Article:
The neurologist will see you now …

Howdy, friends.

So we had our very eventful day of appointments yesterday. It was a weird day — I felt like I was sort of watching my life all day.

So Jack and I were driving to the pediatrician, to talk to her about the staring spells. I had captured one on my iPhone Wednesday night, because they asked me if I could to show them, in case it didn’t happen during the appointment.

The video I have is about 20 seconds long (I’m too cheap to pay the tiny fee to host video on this site, so sorry) (and I like how I talk about being cheap in a paragraph below one where I talk about my stupidly expensive phone). It’s … upsetting. In it, Jack clearly zones out for long enough that it feels awkward just watching it. I can’t imagine living it. He’s eating ice cream, stops, stares for an uncomfortably long time, then just starts eating again like nothing happened.

I told him we were going to the doctor and he said, “Mom, am I sick?”

No, buddy, you are perfect. The radio was playing Buddy Holly’s “Oh, Boy!” on the way to the doctor, and as I sang, I just started crying. “I want the world to see that you, were meant, for me.” 

Every parent feels that way about their kid. I felt it even more so on Thursday. Jack is meant for me. He’s perfect for us.

So at the doctor, I showed her the video and her response: “Oh, that’s weird.”

Yes, exactly. Weird. She dismissed most of my fears about Jack, and doesn’t think he has autism, but she did ask us to keep the autism screening we have in July, in case.

She fast-tracked us into a neurologist next week for possible absence seizures. (Links here and here.) The good news is they are treatable and kids often grow out of them.

And if that is the case, constant interruption in his poor little brain would explain why he is behind on some skills. My guy.

Next up we had the report from the school district, to see the results of all the screenings.

The good news: Jack is perfectly normal in many areas. Though they noticed some “quirks,” as they put it, and also thought going ahead with the screening is a good idea.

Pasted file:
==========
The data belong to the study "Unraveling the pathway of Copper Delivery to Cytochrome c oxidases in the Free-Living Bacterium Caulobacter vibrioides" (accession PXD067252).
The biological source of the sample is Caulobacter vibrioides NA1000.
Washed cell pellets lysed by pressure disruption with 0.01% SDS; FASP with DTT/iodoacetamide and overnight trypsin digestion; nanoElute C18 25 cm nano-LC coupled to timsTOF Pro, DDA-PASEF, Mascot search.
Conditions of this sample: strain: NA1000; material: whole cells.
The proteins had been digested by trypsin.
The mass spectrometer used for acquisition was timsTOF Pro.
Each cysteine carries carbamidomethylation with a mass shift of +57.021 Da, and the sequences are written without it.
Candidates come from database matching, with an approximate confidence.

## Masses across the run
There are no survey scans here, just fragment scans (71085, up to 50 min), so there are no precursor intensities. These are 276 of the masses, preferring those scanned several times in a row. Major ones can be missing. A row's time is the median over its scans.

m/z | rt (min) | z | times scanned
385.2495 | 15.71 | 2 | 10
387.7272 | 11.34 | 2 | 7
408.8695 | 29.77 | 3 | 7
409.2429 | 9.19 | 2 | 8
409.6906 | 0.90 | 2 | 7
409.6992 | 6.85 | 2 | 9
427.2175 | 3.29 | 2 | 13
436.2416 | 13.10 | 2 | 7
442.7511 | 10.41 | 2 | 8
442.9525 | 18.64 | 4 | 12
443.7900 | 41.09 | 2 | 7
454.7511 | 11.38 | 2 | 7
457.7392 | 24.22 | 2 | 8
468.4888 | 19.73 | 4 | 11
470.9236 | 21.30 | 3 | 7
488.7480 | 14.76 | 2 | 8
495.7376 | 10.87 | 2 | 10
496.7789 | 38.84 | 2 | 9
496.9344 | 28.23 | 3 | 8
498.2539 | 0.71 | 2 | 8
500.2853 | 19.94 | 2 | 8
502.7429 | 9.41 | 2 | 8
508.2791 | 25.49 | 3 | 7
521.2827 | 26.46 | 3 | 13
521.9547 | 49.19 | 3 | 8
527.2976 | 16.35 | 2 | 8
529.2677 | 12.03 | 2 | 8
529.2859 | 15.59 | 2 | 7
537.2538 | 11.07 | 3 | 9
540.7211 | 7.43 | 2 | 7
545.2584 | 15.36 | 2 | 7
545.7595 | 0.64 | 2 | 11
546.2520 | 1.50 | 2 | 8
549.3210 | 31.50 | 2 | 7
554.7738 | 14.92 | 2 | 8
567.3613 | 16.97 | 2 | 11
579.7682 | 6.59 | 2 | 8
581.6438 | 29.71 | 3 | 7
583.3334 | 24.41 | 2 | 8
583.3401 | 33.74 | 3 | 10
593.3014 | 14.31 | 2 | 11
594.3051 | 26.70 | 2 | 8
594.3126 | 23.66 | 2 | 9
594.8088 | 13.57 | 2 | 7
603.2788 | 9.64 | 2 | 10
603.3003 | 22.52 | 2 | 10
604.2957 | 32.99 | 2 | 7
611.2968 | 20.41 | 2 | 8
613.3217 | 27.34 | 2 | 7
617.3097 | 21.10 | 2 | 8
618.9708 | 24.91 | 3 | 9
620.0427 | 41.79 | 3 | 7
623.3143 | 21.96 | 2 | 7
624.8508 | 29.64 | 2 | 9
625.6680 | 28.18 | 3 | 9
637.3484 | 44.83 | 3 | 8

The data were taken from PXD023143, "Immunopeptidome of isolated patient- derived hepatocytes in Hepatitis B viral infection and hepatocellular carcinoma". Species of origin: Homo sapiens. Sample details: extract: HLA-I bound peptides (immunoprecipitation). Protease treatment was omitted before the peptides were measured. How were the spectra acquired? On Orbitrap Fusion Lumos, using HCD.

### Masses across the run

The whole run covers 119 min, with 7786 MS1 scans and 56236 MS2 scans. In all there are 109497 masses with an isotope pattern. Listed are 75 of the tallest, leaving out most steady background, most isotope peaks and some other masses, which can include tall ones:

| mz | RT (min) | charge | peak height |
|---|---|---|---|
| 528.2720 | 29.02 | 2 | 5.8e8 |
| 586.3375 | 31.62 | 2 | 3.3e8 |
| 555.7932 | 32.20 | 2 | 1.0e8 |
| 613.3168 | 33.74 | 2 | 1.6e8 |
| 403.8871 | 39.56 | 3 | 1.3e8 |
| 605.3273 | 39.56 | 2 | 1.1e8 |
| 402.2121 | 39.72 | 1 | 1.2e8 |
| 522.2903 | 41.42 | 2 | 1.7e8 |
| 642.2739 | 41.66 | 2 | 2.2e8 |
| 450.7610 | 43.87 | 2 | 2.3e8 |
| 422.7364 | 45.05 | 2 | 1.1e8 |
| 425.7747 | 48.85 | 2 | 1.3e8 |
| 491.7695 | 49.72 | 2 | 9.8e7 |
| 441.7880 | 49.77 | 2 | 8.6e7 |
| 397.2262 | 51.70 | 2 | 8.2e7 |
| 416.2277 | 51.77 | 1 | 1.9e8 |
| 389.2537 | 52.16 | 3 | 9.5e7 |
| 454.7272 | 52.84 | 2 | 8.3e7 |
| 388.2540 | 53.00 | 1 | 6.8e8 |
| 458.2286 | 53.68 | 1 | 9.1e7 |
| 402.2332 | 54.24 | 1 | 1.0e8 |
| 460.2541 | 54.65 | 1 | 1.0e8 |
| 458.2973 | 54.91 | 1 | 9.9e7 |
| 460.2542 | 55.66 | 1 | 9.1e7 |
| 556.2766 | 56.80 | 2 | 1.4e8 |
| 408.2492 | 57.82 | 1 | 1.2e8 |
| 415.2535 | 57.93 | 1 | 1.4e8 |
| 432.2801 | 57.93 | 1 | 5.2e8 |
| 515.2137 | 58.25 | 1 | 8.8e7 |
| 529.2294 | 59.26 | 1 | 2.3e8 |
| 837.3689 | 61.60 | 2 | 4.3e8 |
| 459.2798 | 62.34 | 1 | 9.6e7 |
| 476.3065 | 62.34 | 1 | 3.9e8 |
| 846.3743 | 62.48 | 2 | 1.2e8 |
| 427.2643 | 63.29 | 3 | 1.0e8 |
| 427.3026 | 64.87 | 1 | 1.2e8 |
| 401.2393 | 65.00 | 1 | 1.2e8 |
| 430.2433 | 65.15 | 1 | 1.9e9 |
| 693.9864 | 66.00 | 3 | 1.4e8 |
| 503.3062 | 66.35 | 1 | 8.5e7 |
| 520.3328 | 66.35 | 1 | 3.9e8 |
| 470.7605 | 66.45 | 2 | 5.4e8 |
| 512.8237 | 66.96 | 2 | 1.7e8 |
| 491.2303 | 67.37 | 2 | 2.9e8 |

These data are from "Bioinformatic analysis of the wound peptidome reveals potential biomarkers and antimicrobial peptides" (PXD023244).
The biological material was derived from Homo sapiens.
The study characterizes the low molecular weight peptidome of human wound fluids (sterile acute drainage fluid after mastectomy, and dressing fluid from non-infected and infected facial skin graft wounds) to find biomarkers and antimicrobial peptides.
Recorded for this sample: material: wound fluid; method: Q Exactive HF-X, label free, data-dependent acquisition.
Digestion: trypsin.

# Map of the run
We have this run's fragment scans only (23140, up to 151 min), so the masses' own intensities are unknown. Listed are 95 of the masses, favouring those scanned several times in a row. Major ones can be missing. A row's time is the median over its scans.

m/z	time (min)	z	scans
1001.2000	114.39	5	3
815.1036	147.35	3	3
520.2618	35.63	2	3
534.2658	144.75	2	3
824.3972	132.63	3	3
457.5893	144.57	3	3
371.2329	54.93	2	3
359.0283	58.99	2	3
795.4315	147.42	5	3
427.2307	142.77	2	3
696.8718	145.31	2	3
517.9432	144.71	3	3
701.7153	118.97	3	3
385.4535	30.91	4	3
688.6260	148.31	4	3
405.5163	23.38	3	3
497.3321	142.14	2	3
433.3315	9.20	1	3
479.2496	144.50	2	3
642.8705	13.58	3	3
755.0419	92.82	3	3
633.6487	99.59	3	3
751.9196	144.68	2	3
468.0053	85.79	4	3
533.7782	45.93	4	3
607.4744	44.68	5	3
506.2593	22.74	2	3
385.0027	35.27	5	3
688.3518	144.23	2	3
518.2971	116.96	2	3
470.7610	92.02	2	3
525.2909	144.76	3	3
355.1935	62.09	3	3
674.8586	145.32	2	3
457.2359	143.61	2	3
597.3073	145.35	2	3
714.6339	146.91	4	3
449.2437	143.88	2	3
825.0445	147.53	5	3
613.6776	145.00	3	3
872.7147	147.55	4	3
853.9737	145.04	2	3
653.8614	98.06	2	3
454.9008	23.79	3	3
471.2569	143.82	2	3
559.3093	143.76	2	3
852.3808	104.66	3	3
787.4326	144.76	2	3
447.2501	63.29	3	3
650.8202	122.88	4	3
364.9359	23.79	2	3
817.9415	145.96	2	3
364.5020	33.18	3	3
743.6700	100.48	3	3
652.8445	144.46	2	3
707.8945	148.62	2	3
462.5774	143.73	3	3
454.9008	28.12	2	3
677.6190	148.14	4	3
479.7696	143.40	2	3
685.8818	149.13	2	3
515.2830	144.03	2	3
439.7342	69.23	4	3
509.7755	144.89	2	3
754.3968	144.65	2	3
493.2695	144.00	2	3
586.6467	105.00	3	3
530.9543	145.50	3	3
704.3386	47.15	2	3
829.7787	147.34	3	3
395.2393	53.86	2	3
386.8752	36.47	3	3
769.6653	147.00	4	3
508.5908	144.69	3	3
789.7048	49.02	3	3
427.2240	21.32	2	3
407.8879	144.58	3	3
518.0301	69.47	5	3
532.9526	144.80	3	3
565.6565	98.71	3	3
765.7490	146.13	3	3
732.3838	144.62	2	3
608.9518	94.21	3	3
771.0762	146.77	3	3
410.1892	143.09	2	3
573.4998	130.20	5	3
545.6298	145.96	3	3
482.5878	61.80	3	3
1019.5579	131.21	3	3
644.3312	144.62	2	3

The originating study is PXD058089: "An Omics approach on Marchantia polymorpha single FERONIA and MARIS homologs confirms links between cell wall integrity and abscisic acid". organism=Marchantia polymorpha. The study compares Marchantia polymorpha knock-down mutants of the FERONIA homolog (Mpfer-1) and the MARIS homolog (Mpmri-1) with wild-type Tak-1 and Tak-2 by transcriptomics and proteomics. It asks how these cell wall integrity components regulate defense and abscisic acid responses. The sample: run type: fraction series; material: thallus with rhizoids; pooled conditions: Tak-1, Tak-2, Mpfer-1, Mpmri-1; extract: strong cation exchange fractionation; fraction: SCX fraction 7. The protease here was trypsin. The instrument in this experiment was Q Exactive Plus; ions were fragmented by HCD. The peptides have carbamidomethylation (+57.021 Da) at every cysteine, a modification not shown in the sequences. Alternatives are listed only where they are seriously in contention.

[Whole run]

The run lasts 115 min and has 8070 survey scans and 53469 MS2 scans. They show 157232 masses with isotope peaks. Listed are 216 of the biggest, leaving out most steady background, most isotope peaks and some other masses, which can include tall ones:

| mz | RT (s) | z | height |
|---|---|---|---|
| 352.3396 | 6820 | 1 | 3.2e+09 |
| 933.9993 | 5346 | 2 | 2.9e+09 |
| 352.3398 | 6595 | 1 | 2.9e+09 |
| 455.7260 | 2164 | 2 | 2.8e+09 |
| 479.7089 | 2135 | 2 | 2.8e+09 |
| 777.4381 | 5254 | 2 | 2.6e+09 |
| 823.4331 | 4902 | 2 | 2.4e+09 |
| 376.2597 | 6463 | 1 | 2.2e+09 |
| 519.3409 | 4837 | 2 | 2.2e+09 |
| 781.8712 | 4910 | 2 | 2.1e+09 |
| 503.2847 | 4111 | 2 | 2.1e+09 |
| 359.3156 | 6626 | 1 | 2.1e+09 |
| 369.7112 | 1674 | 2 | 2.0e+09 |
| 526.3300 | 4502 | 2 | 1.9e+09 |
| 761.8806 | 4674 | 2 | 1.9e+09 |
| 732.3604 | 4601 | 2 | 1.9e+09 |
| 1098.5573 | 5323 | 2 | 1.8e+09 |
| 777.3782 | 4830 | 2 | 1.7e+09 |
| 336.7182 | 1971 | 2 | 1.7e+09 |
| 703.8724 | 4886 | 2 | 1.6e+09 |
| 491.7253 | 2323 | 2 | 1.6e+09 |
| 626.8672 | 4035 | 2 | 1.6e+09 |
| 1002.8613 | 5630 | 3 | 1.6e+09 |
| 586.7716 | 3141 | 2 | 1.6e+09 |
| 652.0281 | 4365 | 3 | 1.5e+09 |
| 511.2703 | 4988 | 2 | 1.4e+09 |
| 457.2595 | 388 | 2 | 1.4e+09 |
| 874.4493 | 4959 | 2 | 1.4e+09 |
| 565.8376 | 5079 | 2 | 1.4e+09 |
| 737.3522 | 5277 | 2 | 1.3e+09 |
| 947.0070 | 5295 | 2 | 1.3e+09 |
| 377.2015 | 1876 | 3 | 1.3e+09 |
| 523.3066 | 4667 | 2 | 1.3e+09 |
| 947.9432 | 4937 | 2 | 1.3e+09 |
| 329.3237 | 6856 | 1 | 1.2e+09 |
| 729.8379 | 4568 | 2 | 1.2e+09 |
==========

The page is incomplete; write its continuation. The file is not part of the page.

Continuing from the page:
The bad news: He failed fine and gross motor. He’s in the 3rd percentile for those skills, which is upsetting. And so weird. The kid can ride a balance bike for miles, but can’t jump off a step.

The crabby news: He doesn’t qualify for free pre-school or any help because motor — fine and gross — counts as only one category and you need to fail two. I’m thrilled he passed the cognitive and social tests — he’s a smart, sweet boy, and they all noted that. But I wish we were able to get some help for his motor skills.

So, there we are. Maybe seizures. Maybe Asperger’s. Definitely something. But we still aren’t sure.

I picked the kids up from school early so we could enjoy some time outside yesterday.

Viv: “I will cut you.”

Viv hates when we take her photo anymore. She cries and yells, “No cheese! No!” Turkey! Jack was just thrilled he had the little watering can all to himself.

And lastly, in random running news, I did a lame and very hot 6 miles yesterday listening to some music. And one of my favorite songs came on – “Visions of Johanna” by Bob Dylan, and I just laughed thinking of the lyrics:

Ain’t it just like the night to play tricks when you’re tryin’ to be so quiet ?
We sit here stranded, though we’re all doin’ our best to deny it

Maybe so.

Happy running.

 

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3 Responses to The neurologist will see you now …

  1. Danni says:

    That sounds incredibly stressful.

  2. I got tears in my eyes when you talked about Buddy Holly’s Oh, Boy. I feel like I am right there with you. I am so glad to hear that if it is absence seizures that most kids get over them on their own. I am learning a lot by you sharing your experience. Why, by the way, are they still possibly suspecting Asperger’s if it is only the fine and gross motor he is behind in?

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